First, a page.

Effective fishing regulations can be a key factor component of healthful fisheries. It contains information about open seasons, recreational fishing licences, fishing methods and, catch limits, as well as up-to-date fishing regulations for diverse fishing areas.
All anglers interested in salmon should check the Management of Salmon Fisheries in B.C for bait selection, gear selection, required licences and any other regulations for salmon fishing. Before planning your fishing trip, you must check the updated information and know the limited fishing areas.
• Using a fishing line to which more than one artificial fly is attached (i.e., to use “dropper flies”) is forbbiden.

• Using light in any way to attract fish except the light is submerged and attached to the fishing line within 1 m of the hook is unlawful.

• It is forbidden to fish with nets, including minnow nets, dip nets, cast nets, or gill nets.

• Using barbed hooks or any hook with more than one point in all rivers, streams, creeks, or sloughs in B.C is prohibited. (Although the use of barbed hooks in lakes is allowed except the one noted in the Regional Water-Specific Tables).

Fishing Tips

• Keep boat launch areas clear to give all boaters equal access. Prepare your boat for launching away from the ramp to avoid creating unnecessary delays.
• Don't try boating and alcohol. You will need your complete reflexes to keep you, your boat, and other stream users safe. It's unlawful to operate a boat while impaired.
• Limit your speed (particularly when getting into corners) to keep away from collisions with other boaters, anglers, swimmers, and hidden obstacles. Respect the Universal Shoreline Speed Restriction of 10 within 30 metres of the shore.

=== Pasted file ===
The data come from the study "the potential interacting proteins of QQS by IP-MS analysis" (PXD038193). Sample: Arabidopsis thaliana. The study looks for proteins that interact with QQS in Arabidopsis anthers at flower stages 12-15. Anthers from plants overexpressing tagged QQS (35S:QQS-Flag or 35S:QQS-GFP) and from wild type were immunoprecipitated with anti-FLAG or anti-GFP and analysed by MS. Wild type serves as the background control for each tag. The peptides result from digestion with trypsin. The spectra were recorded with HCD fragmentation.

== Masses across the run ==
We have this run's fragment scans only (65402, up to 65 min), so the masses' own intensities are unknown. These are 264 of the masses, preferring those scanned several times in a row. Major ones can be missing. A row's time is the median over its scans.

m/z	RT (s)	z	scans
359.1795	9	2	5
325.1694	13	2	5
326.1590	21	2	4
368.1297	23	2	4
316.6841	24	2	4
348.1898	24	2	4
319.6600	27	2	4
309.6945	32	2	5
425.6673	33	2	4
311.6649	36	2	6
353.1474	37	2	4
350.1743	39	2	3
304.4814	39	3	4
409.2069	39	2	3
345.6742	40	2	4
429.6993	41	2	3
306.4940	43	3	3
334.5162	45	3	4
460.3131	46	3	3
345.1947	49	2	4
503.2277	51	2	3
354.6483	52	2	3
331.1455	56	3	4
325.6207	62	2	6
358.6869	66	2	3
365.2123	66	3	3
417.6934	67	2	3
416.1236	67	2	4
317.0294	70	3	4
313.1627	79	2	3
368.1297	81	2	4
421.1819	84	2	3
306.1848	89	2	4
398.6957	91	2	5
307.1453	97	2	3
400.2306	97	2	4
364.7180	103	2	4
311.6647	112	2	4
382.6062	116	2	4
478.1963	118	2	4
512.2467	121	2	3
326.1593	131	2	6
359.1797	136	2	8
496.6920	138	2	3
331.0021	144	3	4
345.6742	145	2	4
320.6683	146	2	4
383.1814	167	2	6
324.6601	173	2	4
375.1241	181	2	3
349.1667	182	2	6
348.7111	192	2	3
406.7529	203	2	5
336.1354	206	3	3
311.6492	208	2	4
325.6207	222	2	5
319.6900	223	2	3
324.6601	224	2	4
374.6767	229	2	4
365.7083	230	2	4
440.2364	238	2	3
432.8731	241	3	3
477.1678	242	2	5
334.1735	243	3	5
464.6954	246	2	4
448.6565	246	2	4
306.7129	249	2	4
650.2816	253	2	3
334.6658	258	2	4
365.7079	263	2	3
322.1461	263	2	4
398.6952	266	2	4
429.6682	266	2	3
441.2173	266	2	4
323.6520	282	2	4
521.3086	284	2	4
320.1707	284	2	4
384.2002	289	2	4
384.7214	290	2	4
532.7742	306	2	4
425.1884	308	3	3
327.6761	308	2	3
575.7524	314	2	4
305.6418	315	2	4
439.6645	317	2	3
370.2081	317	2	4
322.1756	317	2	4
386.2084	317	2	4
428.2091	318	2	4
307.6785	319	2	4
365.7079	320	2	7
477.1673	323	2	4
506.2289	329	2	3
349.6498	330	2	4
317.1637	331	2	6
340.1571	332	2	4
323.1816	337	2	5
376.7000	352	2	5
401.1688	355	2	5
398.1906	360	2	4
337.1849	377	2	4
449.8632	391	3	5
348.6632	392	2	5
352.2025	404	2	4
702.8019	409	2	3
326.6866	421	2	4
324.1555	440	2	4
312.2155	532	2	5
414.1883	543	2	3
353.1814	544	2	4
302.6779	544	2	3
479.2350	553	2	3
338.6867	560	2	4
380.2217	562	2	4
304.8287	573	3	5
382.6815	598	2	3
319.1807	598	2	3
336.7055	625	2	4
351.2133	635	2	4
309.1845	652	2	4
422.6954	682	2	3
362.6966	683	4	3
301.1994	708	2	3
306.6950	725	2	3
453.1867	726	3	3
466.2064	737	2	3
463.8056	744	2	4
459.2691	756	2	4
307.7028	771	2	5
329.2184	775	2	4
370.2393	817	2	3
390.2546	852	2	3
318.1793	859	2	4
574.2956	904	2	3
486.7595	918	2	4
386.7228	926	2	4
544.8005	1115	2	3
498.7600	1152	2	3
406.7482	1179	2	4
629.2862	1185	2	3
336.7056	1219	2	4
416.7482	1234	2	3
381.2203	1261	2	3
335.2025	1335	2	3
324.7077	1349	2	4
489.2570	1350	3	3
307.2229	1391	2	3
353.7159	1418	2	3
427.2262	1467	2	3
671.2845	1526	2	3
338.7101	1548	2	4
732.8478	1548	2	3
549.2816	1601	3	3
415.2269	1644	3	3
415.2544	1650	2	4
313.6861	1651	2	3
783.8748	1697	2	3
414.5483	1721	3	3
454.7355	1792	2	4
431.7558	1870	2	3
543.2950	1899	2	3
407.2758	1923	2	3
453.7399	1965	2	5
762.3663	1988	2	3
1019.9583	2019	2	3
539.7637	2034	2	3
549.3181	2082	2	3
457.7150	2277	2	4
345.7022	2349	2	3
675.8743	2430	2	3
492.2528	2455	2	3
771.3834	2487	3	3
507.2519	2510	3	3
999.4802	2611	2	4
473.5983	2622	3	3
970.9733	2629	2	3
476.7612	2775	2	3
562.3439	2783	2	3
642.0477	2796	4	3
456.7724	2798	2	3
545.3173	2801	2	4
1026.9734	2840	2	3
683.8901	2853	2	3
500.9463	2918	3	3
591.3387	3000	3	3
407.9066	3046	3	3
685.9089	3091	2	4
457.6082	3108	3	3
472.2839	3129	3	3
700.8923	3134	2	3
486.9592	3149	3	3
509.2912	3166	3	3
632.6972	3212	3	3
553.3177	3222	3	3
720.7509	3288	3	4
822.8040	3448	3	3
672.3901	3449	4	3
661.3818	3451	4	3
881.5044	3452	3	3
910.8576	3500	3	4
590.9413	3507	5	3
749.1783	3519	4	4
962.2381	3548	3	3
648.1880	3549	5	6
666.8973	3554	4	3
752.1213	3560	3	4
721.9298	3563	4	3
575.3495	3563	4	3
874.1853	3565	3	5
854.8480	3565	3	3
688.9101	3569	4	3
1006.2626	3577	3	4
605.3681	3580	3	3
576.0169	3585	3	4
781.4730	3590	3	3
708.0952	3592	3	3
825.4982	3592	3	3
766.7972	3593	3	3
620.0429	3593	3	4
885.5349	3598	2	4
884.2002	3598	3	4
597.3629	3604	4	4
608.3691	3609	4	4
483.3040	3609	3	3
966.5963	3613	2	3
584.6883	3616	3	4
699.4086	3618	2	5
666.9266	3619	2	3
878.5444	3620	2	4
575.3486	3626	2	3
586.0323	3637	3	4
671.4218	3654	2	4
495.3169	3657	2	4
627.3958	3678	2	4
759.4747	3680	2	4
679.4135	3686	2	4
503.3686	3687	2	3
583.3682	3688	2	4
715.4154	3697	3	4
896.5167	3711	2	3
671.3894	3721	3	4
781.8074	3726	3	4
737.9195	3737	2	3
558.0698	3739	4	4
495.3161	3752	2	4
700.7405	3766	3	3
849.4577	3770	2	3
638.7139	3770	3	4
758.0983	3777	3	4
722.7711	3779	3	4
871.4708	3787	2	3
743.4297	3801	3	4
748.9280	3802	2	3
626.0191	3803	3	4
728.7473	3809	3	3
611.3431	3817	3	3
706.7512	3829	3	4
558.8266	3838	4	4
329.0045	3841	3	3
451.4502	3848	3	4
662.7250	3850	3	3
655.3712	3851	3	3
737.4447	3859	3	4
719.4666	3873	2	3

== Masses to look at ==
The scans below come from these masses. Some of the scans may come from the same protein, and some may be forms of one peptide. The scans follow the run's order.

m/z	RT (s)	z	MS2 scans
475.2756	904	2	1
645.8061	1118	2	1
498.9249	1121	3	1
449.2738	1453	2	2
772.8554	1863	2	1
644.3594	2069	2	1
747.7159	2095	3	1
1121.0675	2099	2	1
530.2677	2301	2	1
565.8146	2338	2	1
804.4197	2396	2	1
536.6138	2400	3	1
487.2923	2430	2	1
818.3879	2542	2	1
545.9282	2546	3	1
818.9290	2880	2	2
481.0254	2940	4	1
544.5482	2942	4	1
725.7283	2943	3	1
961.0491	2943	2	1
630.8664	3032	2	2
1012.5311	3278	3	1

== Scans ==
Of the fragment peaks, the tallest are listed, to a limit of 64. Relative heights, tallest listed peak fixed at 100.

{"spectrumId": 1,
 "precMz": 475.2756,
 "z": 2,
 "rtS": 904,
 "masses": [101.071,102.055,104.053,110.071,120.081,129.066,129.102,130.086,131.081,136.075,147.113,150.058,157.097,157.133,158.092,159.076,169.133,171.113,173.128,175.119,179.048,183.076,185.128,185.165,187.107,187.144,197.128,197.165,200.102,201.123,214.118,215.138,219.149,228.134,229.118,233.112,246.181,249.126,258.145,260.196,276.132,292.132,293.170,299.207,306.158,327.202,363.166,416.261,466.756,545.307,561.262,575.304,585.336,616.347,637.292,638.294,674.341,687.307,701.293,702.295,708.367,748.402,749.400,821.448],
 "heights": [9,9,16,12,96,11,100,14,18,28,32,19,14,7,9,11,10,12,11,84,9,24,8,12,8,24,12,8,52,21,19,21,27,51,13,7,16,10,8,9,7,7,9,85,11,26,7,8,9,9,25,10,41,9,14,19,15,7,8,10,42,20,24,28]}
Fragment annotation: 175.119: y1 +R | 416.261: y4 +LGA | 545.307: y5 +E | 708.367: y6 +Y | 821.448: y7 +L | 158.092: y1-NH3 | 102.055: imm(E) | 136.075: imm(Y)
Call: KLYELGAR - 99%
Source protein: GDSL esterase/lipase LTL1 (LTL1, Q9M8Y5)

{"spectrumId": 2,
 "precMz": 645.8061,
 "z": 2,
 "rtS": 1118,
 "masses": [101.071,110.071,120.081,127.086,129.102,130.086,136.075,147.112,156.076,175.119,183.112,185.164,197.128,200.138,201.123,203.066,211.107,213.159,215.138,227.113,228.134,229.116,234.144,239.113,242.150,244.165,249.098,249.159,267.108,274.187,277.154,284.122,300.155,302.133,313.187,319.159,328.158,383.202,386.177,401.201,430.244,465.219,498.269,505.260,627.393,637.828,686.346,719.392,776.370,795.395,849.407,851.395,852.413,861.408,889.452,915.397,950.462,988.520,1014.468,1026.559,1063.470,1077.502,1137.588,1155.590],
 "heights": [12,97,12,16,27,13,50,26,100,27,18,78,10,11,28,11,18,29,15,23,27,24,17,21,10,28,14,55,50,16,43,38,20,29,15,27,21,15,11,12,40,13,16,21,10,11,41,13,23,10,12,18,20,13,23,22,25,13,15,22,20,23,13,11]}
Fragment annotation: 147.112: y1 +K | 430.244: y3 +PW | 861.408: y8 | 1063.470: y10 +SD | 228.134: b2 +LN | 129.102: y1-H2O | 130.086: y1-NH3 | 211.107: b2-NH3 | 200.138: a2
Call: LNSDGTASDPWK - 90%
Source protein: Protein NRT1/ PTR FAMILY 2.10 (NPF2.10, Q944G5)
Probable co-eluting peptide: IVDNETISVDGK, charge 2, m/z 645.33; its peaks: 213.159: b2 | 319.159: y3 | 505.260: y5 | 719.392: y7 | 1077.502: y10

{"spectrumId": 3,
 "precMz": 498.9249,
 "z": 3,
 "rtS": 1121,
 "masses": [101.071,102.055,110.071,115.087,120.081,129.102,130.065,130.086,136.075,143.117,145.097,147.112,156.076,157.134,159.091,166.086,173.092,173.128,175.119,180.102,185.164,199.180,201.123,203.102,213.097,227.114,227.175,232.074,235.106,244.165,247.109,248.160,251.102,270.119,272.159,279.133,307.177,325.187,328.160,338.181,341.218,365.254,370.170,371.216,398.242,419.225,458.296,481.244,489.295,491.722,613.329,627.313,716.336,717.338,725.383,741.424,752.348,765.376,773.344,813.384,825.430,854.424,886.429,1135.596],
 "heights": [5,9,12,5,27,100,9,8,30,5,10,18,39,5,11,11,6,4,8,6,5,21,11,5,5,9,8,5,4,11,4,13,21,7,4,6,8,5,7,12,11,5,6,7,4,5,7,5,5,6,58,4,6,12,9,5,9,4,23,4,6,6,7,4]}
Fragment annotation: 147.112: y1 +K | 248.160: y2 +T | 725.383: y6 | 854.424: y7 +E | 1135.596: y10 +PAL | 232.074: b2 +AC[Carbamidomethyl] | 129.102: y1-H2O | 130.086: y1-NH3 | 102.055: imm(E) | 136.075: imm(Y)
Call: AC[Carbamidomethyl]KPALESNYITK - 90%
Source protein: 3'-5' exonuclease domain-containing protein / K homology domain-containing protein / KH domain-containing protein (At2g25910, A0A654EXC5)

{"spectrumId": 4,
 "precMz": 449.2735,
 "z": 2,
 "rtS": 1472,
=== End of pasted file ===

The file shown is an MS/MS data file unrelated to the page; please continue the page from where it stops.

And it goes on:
• Be careful when boating at dawn and dusk and in other conditions of limited light or visibility.
• Refrain from running your boat through water being fished by way of others. Go slowly or drift by anglers along the shoreline. Be considerate of others.
• Avoid sensitive habitats such as spawning areas, shallow water, and wildlife nesting or foraging areas.
• Give animals crossing the river the space and time to do so. It's unlawful to harass wildlife with a boat.
• Pack out your garbage. Old fishing lines, litter, fuel, and oil damage fish habitats, endanger aquatic life and reduce water quality.

Trout Fishing in Lake Cowichan Common Questions

The watershed of Lake Cowichan is very rich and could find many fish species such as bull trout, brook trout, dolly varden, brown catfish, brown trout, Chinook, chum and coho salmon, cutthroat and rainbow trout and kokanee.
The Cowichan river fishing is open to fly fishing in the upper portion from the weir on Lake Cowichan to the Mile 66 Trestle. Notice that you should check the updated fishing regulations before planning your fishing trip.
Cowichan River, which is home to cutthroat trout, rainbow trout, brown trout and steelhead, is one of the popular spots in Lake Cowichan for fly-fishing. The other best spots on the inside waters (Salish Sea) include Porlier Pass, Sansum Narrows and Pender Bluffs.
The best months for trout fishing are May through to October, although winter Chinook fishing is available too at the same time.
The greatest trout fishing on the river is from the bridge upstream to the community of Lake Cowichan. The former Lake Cowichan Highway, Hudgrove Road, and Greendale Road are the closest entry points for fishing. The road pool is a well-liked location off Greendale. Fly fishers and boaters that want to float the river to Skutz Falls frequent it.
No, all the lakes that exist in Lake Cowichan, including Cowichan lake, have fresh water.
The 4 is the maximum number that you can catch trout in Lake Cowichan, Vancouver Island, but for the specific information about trout fishing daily quotas, you can check General Fishing Regulations.
All angler who is 16 years of age or older is required to buy a Basic Licence which allows fishing in the non-tidal waters of Lake Cowichan, BC.